Researchers create shockwaves in the lab that mimic supernovas

When stars explode into supernovas, they produce shockwaves in the plasma surrounding them. Scientists say that the shockwaves are so powerful they can act as particle accelerators that blast streams of particles, called cosmic rays, into the universe at nearly the speed of light. One of the mysteries of science is how exactly the supernovas do that. Researchers have devised a new way to study the workings of this sort of astrophysical shockwave by creating a scaled-down version of the shock in the lab.The scientists found that the astrophysical shocks develop turbulence at small scales that can't be seen by observations. That turbulence helps kick electrons toward the shockwave before they are boosted to their final and extremely high speed. Researchers say that while the mechanics at play are fascinating, they're so far away that it's hard to study them.

They can learn more about the physics of astrophysical shocks in the lab and validate models. Researchers say that the astrophysical shockwaves around supernovas are not unlike the shockwaves and sonic booms that form in front of supersonic jets. One key difference is when a star explodes, it creates something physicists call a collisionless shock in the surrounding gas of ions and free electrons, or plasma. The individual electrons and ions are forced to move around by the intense electromagnetic fields within the plasma.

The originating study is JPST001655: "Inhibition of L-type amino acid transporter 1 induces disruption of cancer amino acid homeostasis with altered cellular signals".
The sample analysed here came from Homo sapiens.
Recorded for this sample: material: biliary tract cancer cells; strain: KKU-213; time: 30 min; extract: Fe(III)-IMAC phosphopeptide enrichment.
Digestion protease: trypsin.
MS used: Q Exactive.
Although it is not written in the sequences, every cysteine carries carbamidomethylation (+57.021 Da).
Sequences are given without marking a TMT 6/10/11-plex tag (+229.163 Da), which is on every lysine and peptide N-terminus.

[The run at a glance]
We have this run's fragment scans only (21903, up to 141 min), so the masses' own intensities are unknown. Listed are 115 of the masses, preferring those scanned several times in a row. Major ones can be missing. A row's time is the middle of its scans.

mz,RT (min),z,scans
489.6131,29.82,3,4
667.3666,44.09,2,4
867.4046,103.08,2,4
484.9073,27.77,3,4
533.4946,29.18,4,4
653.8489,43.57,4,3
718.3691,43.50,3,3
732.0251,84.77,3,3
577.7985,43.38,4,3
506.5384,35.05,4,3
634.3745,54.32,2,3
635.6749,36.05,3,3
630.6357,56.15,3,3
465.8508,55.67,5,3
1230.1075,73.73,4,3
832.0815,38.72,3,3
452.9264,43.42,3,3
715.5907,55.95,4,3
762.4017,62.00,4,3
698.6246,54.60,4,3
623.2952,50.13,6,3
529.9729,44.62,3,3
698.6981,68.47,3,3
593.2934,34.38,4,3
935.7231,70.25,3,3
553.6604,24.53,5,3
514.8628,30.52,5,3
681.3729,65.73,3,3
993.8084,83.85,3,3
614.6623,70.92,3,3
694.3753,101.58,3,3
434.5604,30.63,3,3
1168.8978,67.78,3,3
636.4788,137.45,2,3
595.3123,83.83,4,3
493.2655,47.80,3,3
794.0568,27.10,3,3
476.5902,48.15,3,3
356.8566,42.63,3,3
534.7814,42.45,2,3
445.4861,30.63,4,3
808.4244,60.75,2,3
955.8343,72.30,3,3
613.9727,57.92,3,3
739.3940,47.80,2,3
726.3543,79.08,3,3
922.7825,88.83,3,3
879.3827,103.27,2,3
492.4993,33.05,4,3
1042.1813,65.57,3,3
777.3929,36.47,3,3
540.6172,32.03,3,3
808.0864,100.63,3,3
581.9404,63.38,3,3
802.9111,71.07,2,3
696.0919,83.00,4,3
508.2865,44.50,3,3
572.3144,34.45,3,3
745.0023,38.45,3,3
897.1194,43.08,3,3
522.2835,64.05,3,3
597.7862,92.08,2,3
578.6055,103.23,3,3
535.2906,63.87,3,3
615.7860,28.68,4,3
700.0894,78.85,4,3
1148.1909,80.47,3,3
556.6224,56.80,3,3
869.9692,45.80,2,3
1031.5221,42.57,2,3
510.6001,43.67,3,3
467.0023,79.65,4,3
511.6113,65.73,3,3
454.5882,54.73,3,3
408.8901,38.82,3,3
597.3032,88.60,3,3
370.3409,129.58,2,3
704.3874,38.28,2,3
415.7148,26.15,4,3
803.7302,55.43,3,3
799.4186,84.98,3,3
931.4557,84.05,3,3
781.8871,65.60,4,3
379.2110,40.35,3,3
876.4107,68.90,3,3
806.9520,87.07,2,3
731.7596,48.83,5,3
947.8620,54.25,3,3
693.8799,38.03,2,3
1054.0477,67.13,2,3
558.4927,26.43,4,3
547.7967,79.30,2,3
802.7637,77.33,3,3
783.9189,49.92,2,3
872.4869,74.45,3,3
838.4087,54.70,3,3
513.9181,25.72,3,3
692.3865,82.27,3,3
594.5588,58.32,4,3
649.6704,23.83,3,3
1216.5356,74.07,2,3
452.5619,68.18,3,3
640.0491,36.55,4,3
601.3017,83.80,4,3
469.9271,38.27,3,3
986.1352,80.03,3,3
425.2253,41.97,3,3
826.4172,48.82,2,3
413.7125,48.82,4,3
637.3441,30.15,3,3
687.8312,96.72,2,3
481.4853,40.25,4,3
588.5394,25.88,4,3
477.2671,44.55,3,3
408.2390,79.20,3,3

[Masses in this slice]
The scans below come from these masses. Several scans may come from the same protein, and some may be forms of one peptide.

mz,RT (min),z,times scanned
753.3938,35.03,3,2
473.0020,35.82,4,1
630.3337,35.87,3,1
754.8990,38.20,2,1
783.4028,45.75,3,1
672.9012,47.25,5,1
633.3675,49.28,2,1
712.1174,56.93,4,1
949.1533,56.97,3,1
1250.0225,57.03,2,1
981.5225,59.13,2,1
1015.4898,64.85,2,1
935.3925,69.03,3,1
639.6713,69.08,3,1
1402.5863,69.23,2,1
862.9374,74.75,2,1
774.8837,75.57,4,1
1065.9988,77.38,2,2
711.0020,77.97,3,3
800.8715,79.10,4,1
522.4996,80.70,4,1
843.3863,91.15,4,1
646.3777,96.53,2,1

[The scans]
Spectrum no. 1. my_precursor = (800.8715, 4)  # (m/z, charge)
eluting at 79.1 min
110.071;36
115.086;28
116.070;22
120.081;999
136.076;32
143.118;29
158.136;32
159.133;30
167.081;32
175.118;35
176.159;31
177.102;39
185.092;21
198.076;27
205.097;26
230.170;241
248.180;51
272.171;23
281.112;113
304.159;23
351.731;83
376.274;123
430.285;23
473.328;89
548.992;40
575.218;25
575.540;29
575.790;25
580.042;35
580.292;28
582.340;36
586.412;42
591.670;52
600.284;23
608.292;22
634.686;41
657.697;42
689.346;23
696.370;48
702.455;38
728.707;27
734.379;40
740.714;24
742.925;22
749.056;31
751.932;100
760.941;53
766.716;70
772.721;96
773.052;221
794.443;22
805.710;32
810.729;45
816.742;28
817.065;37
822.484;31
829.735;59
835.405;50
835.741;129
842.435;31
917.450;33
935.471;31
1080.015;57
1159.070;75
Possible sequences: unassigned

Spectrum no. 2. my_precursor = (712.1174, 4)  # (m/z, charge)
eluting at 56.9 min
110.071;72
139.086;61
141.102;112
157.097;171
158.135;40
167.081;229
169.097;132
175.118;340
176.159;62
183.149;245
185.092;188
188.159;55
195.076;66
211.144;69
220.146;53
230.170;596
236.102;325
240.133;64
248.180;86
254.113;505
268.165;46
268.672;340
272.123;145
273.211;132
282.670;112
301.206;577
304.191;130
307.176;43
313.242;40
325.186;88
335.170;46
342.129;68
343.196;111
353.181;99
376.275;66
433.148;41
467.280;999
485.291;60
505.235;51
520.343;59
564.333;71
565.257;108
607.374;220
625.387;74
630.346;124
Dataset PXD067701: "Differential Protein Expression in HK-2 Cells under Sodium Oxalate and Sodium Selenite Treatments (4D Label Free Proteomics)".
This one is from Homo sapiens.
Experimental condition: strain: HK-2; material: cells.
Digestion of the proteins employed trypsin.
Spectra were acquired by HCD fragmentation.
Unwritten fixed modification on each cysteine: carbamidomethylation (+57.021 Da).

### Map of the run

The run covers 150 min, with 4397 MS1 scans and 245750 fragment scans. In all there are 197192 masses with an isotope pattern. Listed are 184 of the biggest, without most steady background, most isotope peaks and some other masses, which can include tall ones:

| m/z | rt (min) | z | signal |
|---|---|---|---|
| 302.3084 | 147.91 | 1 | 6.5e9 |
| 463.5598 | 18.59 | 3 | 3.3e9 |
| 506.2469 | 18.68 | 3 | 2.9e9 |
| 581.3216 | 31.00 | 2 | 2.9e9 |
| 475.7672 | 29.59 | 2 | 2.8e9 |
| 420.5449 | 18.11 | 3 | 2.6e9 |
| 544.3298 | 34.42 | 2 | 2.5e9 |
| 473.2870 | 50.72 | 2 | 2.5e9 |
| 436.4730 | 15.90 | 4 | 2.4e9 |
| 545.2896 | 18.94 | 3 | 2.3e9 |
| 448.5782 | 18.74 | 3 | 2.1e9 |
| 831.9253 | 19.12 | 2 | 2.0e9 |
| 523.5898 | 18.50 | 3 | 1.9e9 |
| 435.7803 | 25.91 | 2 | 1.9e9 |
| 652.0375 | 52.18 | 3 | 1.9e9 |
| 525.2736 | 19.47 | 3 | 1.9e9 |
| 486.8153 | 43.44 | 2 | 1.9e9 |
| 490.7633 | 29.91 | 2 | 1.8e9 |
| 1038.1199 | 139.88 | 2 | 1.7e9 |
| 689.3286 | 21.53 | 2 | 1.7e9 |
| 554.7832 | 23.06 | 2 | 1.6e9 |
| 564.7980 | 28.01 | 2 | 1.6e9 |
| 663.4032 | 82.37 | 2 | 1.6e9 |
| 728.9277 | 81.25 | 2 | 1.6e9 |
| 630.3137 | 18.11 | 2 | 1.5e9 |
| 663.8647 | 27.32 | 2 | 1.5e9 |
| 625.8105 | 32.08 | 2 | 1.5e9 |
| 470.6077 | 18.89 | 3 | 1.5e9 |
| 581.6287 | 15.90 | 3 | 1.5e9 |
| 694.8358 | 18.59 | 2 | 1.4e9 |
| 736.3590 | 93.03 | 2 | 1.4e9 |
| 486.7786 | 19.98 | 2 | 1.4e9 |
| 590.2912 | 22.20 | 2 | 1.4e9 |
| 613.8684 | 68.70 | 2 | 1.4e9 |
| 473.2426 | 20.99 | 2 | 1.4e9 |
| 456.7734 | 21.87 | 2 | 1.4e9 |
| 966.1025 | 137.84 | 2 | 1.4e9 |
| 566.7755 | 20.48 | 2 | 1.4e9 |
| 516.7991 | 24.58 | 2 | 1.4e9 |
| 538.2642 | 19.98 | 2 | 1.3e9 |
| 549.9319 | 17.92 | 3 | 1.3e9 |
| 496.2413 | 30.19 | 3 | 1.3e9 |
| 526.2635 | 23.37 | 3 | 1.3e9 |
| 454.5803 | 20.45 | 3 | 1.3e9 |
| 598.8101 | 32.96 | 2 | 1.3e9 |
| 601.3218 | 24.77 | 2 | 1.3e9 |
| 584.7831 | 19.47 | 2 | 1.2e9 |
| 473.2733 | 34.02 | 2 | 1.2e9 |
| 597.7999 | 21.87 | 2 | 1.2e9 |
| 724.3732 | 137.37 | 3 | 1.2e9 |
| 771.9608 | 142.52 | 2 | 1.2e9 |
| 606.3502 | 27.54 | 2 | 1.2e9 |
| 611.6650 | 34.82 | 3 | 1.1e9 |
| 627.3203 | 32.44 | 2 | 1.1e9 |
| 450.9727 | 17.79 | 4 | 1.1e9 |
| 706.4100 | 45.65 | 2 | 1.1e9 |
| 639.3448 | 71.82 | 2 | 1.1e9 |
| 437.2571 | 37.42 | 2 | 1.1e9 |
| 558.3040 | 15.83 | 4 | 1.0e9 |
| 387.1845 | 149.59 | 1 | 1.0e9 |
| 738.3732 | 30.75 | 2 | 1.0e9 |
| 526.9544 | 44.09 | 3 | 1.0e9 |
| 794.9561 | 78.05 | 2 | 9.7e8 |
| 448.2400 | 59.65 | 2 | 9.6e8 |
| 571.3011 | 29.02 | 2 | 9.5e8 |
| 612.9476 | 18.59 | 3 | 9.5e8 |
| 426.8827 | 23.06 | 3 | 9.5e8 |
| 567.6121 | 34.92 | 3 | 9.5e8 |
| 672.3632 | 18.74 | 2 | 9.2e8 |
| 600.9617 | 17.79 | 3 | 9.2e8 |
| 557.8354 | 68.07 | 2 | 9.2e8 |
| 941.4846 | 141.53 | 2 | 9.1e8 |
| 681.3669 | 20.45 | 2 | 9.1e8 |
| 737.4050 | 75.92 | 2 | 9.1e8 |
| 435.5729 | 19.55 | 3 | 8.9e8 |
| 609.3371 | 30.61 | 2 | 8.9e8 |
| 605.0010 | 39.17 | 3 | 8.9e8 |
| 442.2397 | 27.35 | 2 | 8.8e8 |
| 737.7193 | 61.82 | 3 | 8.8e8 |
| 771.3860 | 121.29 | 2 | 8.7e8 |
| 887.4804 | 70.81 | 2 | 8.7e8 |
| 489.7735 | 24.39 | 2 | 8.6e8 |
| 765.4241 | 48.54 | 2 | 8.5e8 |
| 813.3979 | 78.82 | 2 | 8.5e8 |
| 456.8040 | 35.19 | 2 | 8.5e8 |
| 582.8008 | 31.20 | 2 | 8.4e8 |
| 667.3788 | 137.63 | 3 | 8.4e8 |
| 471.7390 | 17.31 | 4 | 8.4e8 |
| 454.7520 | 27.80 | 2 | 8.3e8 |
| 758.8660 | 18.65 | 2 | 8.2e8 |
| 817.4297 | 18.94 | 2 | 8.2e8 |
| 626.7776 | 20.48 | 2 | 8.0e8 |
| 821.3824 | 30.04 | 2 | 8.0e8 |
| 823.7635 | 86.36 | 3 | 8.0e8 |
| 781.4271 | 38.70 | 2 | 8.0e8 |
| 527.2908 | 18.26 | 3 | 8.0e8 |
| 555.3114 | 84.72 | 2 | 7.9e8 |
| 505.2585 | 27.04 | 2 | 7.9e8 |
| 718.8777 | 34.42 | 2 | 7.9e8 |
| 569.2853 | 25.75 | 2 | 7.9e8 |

Researchers believe that supernova remnant shocks produce strong electromagnetic fields that bounce charged particles across the shock multiple times and accelerate them to extreme speeds. One key Mistry is that while scientists know the particles have to be moving very fast to be able to cross the shock in the first place, no one's sure what gets the particles up to speed. To achieve their shockwaves in the lab, the team went to the National Ignition Facility, where they can use some of the most powerful lasers in the world and point them at a pair of carbon sheets to create a pair of plasma flows headed straight into each other.

When those flows met, optical and x-ray observations revealed all the features, the teams are looking for, meaning they had produced a shockwave in the lab in conditions similar to a supernova remnant shock. They found when the shock was formed, it was capable of accelerating electrons to nearly the speed of light. While the models could help reveal some fine points of the phenomena, the microscopic details of how the electrons reach the high-speed's remains unclear.